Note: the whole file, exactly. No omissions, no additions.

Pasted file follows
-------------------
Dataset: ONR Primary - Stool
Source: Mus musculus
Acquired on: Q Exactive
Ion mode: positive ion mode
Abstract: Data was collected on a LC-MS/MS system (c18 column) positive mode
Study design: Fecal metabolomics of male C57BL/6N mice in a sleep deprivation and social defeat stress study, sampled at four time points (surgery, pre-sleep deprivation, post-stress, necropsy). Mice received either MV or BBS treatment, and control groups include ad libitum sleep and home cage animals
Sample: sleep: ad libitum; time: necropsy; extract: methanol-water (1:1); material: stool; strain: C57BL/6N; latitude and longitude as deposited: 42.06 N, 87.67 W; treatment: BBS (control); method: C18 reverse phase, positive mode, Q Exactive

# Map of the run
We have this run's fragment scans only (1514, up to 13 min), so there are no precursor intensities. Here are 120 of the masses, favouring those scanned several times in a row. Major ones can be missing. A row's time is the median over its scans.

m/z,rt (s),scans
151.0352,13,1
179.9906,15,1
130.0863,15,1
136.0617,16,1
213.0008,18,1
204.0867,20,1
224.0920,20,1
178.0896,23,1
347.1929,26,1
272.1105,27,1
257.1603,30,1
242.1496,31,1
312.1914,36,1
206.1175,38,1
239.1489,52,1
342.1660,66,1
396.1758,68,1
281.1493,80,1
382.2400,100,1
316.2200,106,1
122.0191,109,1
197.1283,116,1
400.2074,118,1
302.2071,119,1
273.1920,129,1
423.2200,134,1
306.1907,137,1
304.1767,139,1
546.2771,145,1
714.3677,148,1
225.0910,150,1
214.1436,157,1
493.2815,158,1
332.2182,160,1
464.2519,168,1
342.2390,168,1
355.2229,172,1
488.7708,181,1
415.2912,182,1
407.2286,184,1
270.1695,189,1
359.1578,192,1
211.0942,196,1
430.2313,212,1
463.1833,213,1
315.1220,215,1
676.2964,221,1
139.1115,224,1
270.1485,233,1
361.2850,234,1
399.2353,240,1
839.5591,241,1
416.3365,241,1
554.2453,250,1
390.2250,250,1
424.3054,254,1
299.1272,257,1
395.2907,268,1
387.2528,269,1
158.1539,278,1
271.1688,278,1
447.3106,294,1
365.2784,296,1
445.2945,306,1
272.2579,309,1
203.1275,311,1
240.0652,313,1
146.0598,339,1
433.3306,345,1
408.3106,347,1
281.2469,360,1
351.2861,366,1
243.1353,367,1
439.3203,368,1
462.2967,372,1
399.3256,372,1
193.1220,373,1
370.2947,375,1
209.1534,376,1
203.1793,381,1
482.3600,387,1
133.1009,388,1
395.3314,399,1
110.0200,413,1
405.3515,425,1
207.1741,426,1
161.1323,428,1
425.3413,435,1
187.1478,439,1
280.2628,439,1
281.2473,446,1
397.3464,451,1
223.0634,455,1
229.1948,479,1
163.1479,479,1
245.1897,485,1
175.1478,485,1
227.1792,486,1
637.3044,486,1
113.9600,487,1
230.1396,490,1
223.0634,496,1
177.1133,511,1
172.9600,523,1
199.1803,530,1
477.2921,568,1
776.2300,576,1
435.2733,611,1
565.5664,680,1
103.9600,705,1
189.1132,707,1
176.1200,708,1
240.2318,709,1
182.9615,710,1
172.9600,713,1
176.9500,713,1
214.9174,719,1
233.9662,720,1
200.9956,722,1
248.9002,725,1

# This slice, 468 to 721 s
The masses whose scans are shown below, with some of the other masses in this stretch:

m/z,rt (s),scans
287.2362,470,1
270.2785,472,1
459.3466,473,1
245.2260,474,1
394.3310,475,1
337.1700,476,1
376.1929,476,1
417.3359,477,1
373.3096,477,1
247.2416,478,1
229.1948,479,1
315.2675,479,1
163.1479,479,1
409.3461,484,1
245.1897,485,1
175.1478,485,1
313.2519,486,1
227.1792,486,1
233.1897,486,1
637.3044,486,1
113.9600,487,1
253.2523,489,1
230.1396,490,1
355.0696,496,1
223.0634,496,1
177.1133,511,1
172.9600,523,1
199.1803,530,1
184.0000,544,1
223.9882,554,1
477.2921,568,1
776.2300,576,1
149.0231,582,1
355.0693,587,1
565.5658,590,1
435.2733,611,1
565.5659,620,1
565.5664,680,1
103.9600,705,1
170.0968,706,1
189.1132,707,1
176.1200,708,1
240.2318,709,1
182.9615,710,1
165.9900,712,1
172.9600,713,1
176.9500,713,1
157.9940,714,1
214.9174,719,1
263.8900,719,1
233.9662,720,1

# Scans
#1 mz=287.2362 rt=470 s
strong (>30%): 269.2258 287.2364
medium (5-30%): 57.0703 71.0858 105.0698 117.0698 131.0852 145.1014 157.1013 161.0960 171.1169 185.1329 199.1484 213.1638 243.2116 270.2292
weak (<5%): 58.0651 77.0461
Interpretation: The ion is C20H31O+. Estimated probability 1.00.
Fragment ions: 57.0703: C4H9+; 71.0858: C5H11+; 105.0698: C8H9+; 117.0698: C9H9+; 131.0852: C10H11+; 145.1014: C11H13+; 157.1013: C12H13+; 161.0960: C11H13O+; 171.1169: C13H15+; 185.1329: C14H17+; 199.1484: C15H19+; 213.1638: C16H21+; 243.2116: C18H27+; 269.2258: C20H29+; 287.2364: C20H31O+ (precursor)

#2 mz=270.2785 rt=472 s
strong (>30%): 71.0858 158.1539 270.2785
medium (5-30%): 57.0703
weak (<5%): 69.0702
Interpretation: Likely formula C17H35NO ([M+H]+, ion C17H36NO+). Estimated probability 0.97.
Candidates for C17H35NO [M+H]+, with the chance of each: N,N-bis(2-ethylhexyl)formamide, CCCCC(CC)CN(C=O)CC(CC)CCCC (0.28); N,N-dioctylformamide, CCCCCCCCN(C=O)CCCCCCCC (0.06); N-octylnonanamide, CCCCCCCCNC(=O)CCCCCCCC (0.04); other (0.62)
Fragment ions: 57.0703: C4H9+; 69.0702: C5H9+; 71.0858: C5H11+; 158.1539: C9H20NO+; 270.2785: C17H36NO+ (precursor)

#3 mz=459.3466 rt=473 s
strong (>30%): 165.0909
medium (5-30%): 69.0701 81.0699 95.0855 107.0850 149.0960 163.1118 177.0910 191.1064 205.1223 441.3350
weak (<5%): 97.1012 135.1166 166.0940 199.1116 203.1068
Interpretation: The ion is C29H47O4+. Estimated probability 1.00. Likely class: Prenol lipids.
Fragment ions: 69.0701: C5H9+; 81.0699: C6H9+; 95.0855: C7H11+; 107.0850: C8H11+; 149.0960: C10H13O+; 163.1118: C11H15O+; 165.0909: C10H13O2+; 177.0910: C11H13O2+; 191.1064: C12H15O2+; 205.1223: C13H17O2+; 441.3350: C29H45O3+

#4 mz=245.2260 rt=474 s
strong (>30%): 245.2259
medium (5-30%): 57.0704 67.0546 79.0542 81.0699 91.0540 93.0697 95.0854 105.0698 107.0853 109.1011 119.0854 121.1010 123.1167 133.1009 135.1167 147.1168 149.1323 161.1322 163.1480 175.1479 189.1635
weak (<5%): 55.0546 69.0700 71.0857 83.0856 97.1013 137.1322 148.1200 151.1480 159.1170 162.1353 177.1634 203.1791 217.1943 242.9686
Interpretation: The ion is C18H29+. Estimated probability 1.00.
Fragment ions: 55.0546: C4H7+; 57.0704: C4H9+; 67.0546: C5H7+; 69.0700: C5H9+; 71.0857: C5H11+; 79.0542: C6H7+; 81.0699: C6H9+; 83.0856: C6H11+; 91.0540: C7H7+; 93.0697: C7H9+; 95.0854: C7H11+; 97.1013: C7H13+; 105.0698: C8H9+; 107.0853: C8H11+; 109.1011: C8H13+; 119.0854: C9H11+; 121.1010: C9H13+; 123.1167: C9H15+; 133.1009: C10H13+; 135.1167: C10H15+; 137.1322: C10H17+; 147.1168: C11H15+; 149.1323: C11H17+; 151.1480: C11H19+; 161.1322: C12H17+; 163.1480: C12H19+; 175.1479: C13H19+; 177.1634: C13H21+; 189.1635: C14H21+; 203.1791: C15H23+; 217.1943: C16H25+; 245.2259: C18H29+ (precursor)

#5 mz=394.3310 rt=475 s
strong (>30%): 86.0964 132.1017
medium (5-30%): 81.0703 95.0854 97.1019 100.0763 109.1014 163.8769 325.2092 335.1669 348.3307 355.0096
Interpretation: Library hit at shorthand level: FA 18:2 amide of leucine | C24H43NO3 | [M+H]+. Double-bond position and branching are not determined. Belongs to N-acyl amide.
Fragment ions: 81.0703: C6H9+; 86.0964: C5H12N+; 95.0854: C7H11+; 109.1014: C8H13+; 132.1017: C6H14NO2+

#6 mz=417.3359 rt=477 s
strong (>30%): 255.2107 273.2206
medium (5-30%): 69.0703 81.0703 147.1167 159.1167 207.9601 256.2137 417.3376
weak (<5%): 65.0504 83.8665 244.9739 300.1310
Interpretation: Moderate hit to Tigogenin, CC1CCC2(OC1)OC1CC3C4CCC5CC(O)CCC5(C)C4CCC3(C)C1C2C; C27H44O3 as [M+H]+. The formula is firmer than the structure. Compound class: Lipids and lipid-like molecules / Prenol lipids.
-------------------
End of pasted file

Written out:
Dataset: ONR Primary - Stool
Source: Mus musculus
Acquired on: Q Exactive
Ion mode: positive ion mode
Abstract: Data was collected on a LC-MS/MS system (c18 column) positive mode
Study design: Fecal metabolomics of male C57BL/6N mice in a sleep deprivation and social defeat stress study, sampled at four time points (surgery, pre-sleep deprivation, post-stress, necropsy). Mice received either MV or BBS treatment, and control groups include ad libitum sleep and home cage animals
Sample: sleep: ad libitum; time: necropsy; extract: methanol-water (1:1); material: stool; strain: C57BL/6N; latitude and longitude as deposited: 42.06 N, 87.67 W; treatment: BBS (control); method: C18 reverse phase, positive mode, Q Exactive

# Map of the run
We have this run's fragment scans only (1514, up to 13 min), so there are no precursor intensities. Here are 120 of the masses, favouring those scanned several times in a row. Major ones can be missing. A row's time is the median over its scans.

m/z,rt (s),scans
151.0352,13,1
179.9906,15,1
130.0863,15,1
136.0617,16,1
213.0008,18,1
204.0867,20,1
224.0920,20,1
178.0896,23,1
347.1929,26,1
272.1105,27,1
257.1603,30,1
242.1496,31,1
312.1914,36,1
206.1175,38,1
239.1489,52,1
342.1660,66,1
396.1758,68,1
281.1493,80,1
382.2400,100,1
316.2200,106,1
122.0191,109,1
197.1283,116,1
400.2074,118,1
302.2071,119,1
273.1920,129,1
423.2200,134,1
306.1907,137,1
304.1767,139,1
546.2771,145,1
714.3677,148,1
225.0910,150,1
214.1436,157,1
493.2815,158,1
332.2182,160,1
464.2519,168,1
342.2390,168,1
355.2229,172,1
488.7708,181,1
415.2912,182,1
407.2286,184,1
270.1695,189,1
359.1578,192,1
211.0942,196,1
430.2313,212,1
463.1833,213,1
315.1220,215,1
676.2964,221,1
139.1115,224,1
270.1485,233,1
361.2850,234,1
399.2353,240,1
839.5591,241,1
416.3365,241,1
554.2453,250,1
390.2250,250,1
424.3054,254,1
299.1272,257,1
395.2907,268,1
387.2528,269,1
158.1539,278,1
271.1688,278,1
447.3106,294,1
365.2784,296,1
445.2945,306,1
272.2579,309,1
203.1275,311,1
240.0652,313,1
146.0598,339,1
433.3306,345,1
408.3106,347,1
281.2469,360,1
351.2861,366,1
243.1353,367,1
439.3203,368,1
462.2967,372,1
399.3256,372,1
193.1220,373,1
370.2947,375,1
209.1534,376,1
203.1793,381,1
482.3600,387,1
133.1009,388,1
395.3314,399,1
110.0200,413,1
405.3515,425,1
207.1741,426,1
161.1323,428,1
425.3413,435,1
187.1478,439,1
280.2628,439,1
281.2473,446,1
397.3464,451,1
223.0634,455,1
229.1948,479,1
163.1479,479,1
245.1897,485,1
175.1478,485,1
227.1792,486,1
637.3044,486,1
113.9600,487,1
230.1396,490,1
223.0634,496,1
177.1133,511,1
172.9600,523,1
199.1803,530,1
477.2921,568,1
776.2300,576,1
435.2733,611,1
565.5664,680,1
103.9600,705,1
189.1132,707,1
176.1200,708,1
240.2318,709,1
182.9615,710,1
172.9600,713,1
176.9500,713,1
214.9174,719,1
233.9662,720,1
200.9956,722,1
248.9002,725,1

# This slice, 468 to 721 s
The masses whose scans are shown below, with some of the other masses in this stretch:

m/z,rt (s),scans
287.2362,470,1
270.2785,472,1
459.3466,473,1
245.2260,474,1
394.3310,475,1
337.1700,476,1
376.1929,476,1
417.3359,477,1
373.3096,477,1
247.2416,478,1
229.1948,479,1
315.2675,479,1
163.1479,479,1
409.3461,484,1
245.1897,485,1
175.1478,485,1
313.2519,486,1
227.1792,486,1
233.1897,486,1
637.3044,486,1
113.9600,487,1
253.2523,489,1
230.1396,490,1
355.0696,496,1
223.0634,496,1
177.1133,511,1
172.9600,523,1
199.1803,530,1
184.0000,544,1
223.9882,554,1
477.2921,568,1
776.2300,576,1
149.0231,582,1
355.0693,587,1
565.5658,590,1
435.2733,611,1
565.5659,620,1
565.5664,680,1
103.9600,705,1
170.0968,706,1
189.1132,707,1
176.1200,708,1
240.2318,709,1
182.9615,710,1
165.9900,712,1
172.9600,713,1
176.9500,713,1
157.9940,714,1
214.9174,719,1
263.8900,719,1
233.9662,720,1

# Scans
#1 mz=287.2362 rt=470 s
strong (>30%): 269.2258 287.2364
medium (5-30%): 57.0703 71.0858 105.0698 117.0698 131.0852 145.1014 157.1013 161.0960 171.1169 185.1329 199.1484 213.1638 243.2116 270.2292
weak (<5%): 58.0651 77.0461
Interpretation: The ion is C20H31O+. Estimated probability 1.00.
Fragment ions: 57.0703: C4H9+; 71.0858: C5H11+; 105.0698: C8H9+; 117.0698: C9H9+; 131.0852: C10H11+; 145.1014: C11H13+; 157.1013: C12H13+; 161.0960: C11H13O+; 171.1169: C13H15+; 185.1329: C14H17+; 199.1484: C15H19+; 213.1638: C16H21+; 243.2116: C18H27+; 269.2258: C20H29+; 287.2364: C20H31O+ (precursor)

#2 mz=270.2785 rt=472 s
strong (>30%): 71.0858 158.1539 270.2785
medium (5-30%): 57.0703
weak (<5%): 69.0702
Interpretation: Likely formula C17H35NO ([M+H]+, ion C17H36NO+). Estimated probability 0.97.
Candidates for C17H35NO [M+H]+, with the chance of each: N,N-bis(2-ethylhexyl)formamide, CCCCC(CC)CN(C=O)CC(CC)CCCC (0.28); N,N-dioctylformamide, CCCCCCCCN(C=O)CCCCCCCC (0.06); N-octylnonanamide, CCCCCCCCNC(=O)CCCCCCCC (0.04); other (0.62)
Fragment ions: 57.0703: C4H9+; 69.0702: C5H9+; 71.0858: C5H11+; 158.1539: C9H20NO+; 270.2785: C17H36NO+ (precursor)

#3 mz=459.3466 rt=473 s
strong (>30%): 165.0909
medium (5-30%): 69.0701 81.0699 95.0855 107.0850 149.0960 163.1118 177.0910 191.1064 205.1223 441.3350
weak (<5%): 97.1012 135.1166 166.0940 199.1116 203.1068
Interpretation: The ion is C29H47O4+. Estimated probability 1.00. Likely class: Prenol lipids.
Fragment ions: 69.0701: C5H9+; 81.0699: C6H9+; 95.0855: C7H11+; 107.0850: C8H11+; 149.0960: C10H13O+; 163.1118: C11H15O+; 165.0909: C10H13O2+; 177.0910: C11H13O2+; 191.1064: C12H15O2+; 205.1223: C13H17O2+; 441.3350: C29H45O3+

#4 mz=245.2260 rt=474 s
strong (>30%): 245.2259
medium (5-30%): 57.0704 67.0546 79.0542 81.0699 91.0540 93.0697 95.0854 105.0698 107.0853 109.1011 119.0854 121.1010 123.1167 133.1009 135.1167 147.1168 149.1323 161.1322 163.1480 175.1479 189.1635
weak (<5%): 55.0546 69.0700 71.0857 83.0856 97.1013 137.1322 148.1200 151.1480 159.1170 162.1353 177.1634 203.1791 217.1943 242.9686
Interpretation: The ion is C18H29+. Estimated probability 1.00.
Fragment ions: 55.0546: C4H7+; 57.0704: C4H9+; 67.0546: C5H7+; 69.0700: C5H9+; 71.0857: C5H11+; 79.0542: C6H7+; 81.0699: C6H9+; 83.0856: C6H11+; 91.0540: C7H7+; 93.0697: C7H9+; 95.0854: C7H11+; 97.1013: C7H13+; 105.0698: C8H9+; 107.0853: C8H11+; 109.1011: C8H13+; 119.0854: C9H11+; 121.1010: C9H13+; 123.1167: C9H15+; 133.1009: C10H13+; 135.1167: C10H15+; 137.1322: C10H17+; 147.1168: C11H15+; 149.1323: C11H17+; 151.1480: C11H19+; 161.1322: C12H17+; 163.1480: C12H19+; 175.1479: C13H19+; 177.1634: C13H21+; 189.1635: C14H21+; 203.1791: C15H23+; 217.1943: C16H25+; 245.2259: C18H29+ (precursor)

#5 mz=394.3310 rt=475 s
strong (>30%): 86.0964 132.1017
medium (5-30%): 81.0703 95.0854 97.1019 100.0763 109.1014 163.8769 325.2092 335.1669 348.3307 355.0096
Interpretation: Library hit at shorthand level: FA 18:2 amide of leucine | C24H43NO3 | [M+H]+. Double-bond position and branching are not determined. Belongs to N-acyl amide.
Fragment ions: 81.0703: C6H9+; 86.0964: C5H12N+; 95.0854: C7H11+; 109.1014: C8H13+; 132.1017: C6H14NO2+

#6 mz=417.3359 rt=477 s
strong (>30%): 255.2107 273.2206
medium (5-30%): 69.0703 81.0703 147.1167 159.1167 207.9601 256.2137 417.3376
weak (<5%): 65.0504 83.8665 244.9739 300.1310
Interpretation: Moderate hit to Tigogenin, CC1CCC2(OC1)OC1CC3C4CCC5CC(O)CCC5(C)C4CCC3(C)C1C2C; C27H44O3 as [M+H]+. The formula is firmer than the structure. Compound class: Lipids and lipid-like molecules / Prenol lipids.